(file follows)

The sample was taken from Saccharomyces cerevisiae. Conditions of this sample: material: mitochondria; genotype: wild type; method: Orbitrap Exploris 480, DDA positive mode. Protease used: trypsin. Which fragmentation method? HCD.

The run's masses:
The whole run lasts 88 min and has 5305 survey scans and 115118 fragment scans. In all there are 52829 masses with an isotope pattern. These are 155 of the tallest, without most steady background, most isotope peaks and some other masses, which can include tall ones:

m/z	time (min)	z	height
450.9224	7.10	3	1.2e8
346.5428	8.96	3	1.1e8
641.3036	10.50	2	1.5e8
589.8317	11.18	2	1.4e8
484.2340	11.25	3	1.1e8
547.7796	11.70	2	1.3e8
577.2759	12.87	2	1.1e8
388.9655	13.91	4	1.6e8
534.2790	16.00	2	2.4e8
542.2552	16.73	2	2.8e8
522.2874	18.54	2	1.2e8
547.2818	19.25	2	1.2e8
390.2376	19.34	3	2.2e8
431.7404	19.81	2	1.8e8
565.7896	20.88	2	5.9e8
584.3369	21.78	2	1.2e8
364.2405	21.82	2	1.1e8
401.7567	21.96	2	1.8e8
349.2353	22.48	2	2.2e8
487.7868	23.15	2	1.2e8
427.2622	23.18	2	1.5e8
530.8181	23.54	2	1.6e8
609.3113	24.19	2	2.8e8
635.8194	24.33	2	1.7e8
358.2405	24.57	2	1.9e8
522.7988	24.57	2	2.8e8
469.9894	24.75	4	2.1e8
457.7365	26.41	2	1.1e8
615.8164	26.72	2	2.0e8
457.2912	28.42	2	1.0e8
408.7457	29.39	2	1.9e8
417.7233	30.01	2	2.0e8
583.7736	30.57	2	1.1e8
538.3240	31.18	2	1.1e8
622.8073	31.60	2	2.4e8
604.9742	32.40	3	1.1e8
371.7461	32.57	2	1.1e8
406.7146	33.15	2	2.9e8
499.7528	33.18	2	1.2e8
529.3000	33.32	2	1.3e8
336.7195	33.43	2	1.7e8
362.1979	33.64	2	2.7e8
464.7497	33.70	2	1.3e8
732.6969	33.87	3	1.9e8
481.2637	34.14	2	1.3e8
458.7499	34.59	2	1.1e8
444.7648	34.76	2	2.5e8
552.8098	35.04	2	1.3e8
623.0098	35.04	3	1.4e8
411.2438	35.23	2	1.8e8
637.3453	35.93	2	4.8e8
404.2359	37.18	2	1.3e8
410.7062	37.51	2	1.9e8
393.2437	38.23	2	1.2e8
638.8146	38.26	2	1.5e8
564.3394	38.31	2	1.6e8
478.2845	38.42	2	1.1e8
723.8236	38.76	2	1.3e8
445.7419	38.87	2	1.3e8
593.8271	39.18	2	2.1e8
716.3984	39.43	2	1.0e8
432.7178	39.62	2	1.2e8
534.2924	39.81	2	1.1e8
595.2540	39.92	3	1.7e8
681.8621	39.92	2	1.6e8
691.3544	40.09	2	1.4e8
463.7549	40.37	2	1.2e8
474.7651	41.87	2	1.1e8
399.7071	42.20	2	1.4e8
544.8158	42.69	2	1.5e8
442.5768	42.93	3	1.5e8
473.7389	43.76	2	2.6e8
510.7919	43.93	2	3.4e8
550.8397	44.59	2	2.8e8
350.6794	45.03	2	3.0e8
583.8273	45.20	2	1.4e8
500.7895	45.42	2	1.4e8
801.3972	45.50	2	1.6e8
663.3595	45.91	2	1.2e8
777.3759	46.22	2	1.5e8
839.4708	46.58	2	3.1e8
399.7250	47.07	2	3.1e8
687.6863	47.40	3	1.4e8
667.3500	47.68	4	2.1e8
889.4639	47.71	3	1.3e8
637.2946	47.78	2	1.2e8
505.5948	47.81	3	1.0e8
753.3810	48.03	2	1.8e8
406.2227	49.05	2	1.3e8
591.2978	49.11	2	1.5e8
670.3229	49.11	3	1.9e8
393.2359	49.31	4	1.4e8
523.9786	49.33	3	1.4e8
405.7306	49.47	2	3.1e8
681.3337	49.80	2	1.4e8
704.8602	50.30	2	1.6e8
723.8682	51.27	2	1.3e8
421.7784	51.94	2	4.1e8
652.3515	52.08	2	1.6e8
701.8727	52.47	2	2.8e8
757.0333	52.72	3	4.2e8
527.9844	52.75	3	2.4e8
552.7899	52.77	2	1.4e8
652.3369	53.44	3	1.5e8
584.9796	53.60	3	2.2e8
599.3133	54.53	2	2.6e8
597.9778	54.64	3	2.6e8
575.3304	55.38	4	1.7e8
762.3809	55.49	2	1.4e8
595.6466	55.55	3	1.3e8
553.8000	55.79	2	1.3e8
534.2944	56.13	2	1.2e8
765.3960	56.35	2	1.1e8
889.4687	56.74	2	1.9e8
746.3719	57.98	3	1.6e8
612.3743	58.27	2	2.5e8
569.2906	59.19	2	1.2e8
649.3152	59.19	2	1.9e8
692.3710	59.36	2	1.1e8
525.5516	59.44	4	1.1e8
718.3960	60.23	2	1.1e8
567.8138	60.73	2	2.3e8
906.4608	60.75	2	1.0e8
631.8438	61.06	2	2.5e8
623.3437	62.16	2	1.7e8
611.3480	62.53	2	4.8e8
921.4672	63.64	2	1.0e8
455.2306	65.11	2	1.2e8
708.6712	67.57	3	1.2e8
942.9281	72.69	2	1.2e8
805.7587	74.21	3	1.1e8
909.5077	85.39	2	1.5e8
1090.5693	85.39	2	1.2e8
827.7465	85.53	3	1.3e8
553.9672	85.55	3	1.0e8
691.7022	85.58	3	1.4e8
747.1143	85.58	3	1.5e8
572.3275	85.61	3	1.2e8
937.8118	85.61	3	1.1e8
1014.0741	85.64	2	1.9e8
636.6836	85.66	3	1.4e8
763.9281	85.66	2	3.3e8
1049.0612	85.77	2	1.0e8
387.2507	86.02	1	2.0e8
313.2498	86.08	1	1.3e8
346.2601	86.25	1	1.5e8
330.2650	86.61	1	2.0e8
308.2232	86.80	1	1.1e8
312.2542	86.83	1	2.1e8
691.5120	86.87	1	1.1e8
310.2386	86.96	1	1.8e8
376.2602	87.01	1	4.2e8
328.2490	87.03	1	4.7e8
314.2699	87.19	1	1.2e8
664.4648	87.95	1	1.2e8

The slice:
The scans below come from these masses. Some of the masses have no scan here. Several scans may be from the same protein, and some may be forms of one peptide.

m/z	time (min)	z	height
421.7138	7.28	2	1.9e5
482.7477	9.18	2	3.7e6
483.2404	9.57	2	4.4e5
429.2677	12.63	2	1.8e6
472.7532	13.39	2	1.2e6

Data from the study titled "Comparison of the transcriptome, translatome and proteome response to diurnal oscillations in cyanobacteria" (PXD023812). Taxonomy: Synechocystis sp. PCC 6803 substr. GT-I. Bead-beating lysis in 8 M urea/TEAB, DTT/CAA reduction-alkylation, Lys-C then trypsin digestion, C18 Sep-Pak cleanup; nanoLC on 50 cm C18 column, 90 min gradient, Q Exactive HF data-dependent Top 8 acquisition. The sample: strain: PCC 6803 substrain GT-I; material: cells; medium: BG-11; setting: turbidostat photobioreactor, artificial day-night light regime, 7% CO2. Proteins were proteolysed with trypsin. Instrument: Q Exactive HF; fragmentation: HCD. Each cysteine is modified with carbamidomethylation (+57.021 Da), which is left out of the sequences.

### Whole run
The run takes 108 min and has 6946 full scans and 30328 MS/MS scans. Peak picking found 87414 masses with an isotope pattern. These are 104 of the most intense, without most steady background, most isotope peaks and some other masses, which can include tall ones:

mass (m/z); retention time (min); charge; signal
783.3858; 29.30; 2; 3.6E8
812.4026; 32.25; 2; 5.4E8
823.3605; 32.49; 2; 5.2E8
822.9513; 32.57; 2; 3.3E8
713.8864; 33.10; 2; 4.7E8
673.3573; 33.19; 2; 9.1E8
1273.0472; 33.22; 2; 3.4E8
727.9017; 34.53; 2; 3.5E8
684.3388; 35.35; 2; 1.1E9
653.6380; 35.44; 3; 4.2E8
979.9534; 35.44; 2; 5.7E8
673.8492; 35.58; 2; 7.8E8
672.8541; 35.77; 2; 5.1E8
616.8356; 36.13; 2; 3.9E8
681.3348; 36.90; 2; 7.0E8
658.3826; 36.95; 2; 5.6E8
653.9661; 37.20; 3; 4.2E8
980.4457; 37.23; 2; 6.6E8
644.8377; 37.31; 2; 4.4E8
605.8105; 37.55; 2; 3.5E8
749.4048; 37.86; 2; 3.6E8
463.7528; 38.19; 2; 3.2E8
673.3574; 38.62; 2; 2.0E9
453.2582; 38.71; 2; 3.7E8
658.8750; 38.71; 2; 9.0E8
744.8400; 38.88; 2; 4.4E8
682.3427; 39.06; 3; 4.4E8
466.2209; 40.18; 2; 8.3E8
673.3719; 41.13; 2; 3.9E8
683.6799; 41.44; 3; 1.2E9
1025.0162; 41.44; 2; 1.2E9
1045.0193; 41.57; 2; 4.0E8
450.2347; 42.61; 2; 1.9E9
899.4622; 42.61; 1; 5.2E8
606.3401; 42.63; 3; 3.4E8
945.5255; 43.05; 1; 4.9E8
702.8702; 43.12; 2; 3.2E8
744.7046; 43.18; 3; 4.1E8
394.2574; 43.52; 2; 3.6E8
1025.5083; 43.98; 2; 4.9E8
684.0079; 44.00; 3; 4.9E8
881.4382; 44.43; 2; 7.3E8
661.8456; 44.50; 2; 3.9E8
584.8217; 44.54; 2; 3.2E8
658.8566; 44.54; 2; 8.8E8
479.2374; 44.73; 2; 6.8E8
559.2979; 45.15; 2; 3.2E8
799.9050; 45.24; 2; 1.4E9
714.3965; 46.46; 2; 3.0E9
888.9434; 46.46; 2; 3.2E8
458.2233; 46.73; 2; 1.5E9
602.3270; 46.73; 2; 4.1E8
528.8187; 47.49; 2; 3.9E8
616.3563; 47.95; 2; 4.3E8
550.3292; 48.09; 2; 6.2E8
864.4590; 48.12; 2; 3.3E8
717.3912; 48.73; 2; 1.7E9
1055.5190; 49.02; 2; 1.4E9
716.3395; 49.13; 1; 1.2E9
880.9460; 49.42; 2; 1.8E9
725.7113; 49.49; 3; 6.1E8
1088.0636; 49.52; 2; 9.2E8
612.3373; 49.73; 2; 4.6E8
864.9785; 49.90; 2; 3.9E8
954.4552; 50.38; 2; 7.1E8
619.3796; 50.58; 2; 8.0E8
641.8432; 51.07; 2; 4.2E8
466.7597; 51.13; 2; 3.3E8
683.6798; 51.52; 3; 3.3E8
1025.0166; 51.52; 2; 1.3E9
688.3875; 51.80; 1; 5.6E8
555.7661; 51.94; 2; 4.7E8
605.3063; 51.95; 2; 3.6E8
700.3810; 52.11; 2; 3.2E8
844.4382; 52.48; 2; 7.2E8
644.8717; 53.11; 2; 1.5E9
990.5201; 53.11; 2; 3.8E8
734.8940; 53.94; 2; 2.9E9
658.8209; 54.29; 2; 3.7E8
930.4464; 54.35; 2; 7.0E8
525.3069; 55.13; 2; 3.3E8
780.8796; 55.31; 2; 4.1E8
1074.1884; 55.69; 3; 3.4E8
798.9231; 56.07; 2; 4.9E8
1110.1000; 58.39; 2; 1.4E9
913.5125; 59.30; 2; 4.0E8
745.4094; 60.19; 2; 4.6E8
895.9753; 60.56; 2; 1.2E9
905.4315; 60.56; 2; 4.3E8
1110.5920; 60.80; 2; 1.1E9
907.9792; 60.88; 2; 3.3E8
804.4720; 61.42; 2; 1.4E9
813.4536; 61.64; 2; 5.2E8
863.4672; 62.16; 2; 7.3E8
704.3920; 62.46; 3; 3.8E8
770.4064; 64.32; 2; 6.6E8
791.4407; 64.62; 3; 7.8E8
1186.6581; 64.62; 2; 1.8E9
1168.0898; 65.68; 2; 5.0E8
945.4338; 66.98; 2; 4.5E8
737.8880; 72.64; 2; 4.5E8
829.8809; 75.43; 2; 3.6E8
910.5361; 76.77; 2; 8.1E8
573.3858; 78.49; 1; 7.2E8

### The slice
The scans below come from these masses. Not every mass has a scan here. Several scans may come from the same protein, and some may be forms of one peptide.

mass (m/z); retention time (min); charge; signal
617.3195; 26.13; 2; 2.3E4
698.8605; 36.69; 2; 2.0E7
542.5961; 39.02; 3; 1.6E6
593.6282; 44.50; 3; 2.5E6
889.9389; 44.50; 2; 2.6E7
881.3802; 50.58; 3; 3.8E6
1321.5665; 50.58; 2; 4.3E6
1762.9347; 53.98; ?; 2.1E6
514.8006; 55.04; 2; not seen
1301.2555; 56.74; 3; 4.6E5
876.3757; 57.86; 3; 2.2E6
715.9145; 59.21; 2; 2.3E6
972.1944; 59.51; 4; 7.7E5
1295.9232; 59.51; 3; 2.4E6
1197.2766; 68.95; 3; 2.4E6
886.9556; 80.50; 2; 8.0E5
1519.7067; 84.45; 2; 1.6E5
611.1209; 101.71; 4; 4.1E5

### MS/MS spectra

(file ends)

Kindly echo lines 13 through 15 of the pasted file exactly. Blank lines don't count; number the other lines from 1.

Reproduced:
534.2790	16.00	2	2.4e8
542.2552	16.73	2	2.8e8
522.2874	18.54	2	1.2e8